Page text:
This past Sunday I offered a line in my sermon that has hit home with some of you. I said, “Courage is our heaven and fear is our hell. Fear is the real Satan among us. It robs us of reason and strength and keeps us from knowing one another.”
What did I mean by courage as our heaven? If heaven is the place of life and joy, then living courageously will help us live the life that best aligns with what matters most to us. Courage is not the absence of fear. Courage is our resolve to do the right thing over fear. For instance, when we are talking to someone who we suspect we disagree with fundamentally, the more courageous thing to do is not to retreat into your opposition but to ask, “Tell me more.” The more you can hear, the more you are likely to find a common humanity.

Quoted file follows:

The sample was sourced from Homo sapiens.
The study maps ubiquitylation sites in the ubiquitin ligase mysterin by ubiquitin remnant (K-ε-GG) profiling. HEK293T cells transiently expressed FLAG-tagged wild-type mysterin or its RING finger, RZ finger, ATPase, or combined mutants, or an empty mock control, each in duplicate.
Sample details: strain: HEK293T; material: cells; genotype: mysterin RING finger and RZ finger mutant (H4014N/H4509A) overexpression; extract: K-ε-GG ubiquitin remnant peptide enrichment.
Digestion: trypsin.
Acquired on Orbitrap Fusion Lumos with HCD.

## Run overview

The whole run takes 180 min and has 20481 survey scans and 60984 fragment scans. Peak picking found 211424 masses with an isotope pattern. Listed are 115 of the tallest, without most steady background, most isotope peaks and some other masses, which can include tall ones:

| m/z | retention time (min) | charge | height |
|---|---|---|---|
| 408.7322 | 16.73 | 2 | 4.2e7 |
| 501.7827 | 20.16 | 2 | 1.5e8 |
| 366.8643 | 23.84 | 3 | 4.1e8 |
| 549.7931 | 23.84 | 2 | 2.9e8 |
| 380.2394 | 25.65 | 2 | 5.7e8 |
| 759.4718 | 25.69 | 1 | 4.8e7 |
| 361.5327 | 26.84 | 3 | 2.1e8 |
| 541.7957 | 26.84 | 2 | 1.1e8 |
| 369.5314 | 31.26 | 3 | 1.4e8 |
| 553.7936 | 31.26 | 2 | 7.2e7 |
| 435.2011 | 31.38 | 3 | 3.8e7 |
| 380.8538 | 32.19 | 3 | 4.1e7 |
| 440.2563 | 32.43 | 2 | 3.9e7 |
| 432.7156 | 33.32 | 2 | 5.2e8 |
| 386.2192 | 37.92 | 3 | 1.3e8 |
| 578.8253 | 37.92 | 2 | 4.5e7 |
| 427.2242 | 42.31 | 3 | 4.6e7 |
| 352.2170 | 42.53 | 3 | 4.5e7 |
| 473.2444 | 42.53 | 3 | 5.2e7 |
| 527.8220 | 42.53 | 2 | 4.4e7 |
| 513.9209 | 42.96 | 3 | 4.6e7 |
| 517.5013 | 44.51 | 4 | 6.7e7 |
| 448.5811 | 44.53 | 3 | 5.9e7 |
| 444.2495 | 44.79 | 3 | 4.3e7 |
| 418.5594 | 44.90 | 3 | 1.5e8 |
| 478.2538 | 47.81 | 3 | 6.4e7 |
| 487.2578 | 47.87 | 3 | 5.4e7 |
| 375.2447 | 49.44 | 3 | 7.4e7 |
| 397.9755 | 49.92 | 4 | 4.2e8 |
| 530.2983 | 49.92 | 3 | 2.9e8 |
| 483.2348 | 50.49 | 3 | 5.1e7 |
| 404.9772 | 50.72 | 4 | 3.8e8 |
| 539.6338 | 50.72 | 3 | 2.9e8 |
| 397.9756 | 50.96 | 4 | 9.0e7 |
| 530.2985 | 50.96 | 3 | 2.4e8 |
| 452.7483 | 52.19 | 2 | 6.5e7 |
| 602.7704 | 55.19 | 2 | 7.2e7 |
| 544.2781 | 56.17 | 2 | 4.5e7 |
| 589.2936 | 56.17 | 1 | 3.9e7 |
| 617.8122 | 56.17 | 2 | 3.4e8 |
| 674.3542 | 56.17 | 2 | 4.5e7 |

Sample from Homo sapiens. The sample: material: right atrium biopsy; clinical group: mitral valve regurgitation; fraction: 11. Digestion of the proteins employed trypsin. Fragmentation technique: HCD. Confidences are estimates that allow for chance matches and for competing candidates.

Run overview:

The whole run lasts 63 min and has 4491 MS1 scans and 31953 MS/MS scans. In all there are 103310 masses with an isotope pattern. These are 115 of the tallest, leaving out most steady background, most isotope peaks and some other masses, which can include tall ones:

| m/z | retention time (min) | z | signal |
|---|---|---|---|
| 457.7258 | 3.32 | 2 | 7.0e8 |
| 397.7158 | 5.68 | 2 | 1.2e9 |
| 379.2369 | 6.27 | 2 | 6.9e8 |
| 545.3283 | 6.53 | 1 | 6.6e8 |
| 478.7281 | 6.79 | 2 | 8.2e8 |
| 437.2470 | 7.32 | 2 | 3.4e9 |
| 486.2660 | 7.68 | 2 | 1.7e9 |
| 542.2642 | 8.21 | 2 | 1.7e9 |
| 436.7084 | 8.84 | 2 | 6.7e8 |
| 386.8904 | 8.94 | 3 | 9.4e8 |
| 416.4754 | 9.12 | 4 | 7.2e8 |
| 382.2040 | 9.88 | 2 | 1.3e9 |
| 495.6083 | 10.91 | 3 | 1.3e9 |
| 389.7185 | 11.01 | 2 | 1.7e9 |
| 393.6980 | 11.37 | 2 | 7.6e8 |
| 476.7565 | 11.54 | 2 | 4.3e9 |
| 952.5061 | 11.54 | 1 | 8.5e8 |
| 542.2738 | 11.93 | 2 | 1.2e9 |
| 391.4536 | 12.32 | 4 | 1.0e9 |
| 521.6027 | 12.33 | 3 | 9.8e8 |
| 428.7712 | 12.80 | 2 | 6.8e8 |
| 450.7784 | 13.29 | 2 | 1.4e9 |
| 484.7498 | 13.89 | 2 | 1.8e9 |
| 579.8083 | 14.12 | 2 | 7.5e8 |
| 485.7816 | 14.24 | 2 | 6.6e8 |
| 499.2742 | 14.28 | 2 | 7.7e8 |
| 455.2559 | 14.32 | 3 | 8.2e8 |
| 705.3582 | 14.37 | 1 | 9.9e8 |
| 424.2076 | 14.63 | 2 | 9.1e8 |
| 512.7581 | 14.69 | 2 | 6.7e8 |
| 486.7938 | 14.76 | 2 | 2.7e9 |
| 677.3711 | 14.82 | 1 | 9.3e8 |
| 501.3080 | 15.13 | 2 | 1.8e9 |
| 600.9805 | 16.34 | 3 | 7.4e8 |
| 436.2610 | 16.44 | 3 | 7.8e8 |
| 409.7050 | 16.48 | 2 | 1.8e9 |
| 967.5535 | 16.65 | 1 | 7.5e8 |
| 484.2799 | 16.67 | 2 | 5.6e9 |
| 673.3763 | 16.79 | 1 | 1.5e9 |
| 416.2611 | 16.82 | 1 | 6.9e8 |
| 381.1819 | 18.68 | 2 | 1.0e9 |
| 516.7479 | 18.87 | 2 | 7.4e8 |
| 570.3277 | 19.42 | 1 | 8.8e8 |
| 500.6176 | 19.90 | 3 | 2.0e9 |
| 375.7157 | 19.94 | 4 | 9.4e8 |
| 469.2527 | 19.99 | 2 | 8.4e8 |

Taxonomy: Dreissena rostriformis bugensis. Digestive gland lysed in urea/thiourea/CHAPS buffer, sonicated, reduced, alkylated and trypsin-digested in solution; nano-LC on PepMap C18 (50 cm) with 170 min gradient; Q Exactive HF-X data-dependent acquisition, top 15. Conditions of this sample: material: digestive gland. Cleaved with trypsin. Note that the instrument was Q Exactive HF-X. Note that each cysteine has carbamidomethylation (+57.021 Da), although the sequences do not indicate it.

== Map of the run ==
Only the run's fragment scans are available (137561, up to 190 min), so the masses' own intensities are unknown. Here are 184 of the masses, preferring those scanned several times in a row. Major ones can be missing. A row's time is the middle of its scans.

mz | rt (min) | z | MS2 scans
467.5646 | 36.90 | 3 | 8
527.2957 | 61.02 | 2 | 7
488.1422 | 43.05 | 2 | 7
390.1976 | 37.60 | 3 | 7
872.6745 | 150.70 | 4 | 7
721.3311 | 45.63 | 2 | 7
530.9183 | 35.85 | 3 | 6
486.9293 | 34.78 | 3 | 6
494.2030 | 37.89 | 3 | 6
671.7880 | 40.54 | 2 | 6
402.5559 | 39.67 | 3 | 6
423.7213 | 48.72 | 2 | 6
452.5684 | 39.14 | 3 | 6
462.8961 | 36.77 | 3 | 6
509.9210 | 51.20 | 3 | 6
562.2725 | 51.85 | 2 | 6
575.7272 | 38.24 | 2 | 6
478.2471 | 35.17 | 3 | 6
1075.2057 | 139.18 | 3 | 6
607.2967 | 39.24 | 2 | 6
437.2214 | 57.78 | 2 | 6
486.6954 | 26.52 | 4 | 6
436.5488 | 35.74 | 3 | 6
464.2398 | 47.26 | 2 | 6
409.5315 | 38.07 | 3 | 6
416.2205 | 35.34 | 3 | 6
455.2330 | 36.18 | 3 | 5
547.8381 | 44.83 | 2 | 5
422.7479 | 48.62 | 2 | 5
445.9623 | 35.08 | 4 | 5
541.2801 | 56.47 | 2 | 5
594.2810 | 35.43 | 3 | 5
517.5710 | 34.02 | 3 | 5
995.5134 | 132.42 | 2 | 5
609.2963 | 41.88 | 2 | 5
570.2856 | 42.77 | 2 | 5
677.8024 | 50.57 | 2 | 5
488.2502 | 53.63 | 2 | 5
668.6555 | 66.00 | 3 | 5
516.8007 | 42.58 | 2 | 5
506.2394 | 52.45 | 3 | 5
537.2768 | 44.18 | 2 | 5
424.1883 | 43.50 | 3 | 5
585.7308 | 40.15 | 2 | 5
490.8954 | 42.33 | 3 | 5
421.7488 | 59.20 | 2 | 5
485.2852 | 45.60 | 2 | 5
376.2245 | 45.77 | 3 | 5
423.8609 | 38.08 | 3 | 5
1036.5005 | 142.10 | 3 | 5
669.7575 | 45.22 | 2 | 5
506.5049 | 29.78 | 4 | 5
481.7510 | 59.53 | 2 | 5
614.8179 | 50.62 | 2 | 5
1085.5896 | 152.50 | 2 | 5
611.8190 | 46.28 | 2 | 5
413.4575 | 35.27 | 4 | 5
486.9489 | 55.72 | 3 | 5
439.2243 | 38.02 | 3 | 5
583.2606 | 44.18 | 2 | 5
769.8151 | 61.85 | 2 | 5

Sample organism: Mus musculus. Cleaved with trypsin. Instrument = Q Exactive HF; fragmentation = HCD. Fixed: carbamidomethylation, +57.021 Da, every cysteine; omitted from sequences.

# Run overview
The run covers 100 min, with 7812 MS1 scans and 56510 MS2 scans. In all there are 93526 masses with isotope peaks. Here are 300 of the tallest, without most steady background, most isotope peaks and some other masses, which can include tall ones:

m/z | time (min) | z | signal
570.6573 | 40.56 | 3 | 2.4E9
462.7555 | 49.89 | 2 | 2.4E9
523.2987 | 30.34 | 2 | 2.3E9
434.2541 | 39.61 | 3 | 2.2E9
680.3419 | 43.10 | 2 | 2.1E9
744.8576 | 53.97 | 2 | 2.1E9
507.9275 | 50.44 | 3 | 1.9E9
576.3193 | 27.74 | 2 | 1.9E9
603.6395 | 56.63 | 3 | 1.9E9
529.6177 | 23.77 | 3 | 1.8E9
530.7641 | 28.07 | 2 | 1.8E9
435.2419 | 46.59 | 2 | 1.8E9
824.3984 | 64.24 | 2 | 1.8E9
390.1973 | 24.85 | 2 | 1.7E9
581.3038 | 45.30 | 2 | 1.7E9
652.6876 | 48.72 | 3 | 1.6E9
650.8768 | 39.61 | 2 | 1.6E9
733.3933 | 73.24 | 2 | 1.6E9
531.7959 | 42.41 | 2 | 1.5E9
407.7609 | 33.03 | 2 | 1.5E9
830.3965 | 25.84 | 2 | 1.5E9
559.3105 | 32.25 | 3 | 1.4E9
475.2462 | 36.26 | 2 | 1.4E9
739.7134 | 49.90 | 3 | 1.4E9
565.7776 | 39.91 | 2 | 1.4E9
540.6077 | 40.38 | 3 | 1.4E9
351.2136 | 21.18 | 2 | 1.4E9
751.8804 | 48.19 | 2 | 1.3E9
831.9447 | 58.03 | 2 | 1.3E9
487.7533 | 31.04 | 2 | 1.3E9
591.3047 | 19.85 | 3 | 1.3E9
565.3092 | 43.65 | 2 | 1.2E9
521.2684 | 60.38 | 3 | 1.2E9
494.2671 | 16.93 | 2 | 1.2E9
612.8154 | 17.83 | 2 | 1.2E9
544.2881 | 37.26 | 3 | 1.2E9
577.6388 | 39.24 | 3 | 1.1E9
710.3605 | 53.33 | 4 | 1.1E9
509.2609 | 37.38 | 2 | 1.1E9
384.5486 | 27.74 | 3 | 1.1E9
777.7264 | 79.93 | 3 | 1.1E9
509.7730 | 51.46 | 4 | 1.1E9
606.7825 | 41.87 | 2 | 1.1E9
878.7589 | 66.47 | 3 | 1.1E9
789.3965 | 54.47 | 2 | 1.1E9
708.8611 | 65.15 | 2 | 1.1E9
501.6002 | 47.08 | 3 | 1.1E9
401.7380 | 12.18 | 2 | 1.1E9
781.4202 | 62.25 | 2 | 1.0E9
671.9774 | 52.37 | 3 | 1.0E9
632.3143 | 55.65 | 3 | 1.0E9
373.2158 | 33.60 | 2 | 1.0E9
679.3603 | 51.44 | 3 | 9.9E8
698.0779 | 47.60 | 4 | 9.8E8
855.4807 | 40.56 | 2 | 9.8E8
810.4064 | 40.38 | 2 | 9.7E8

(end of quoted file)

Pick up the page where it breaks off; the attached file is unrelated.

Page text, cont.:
And what did I mean by fear as our hell? I mean that whenever we are fearful we are more prone to anger and retreat. Fear can keep us within our own echo chambers, only reinforcing what we think we know. With fear as our companion, our values become defenses instead of invitations.
I admit that fear and courage are not polar opposites, and there is a great deal of room for nuance here. I only suggest this as a typology — a means by which we gauge how we are living our lives with integrity and hope.
In any case, the best way to keep us in UU heaven is to engage with one another. Not just with “like-minded” people, but with those who differ in minds and hearts as well. I leave you with the opening lines from William Blake’s poem “Auguries of Innocence:”
To see a World in a Grain of Sand
And a Heaven in a Wild Flower
Hold Infinity in the palm of your hand
And Eternity in an hour
A Robin Red breast in a Cage
Puts all Heaven in a Rage
A Dove house filld with Doves and Pigeons
Shudders Hell thr’ all its regions
Your always, Rev. John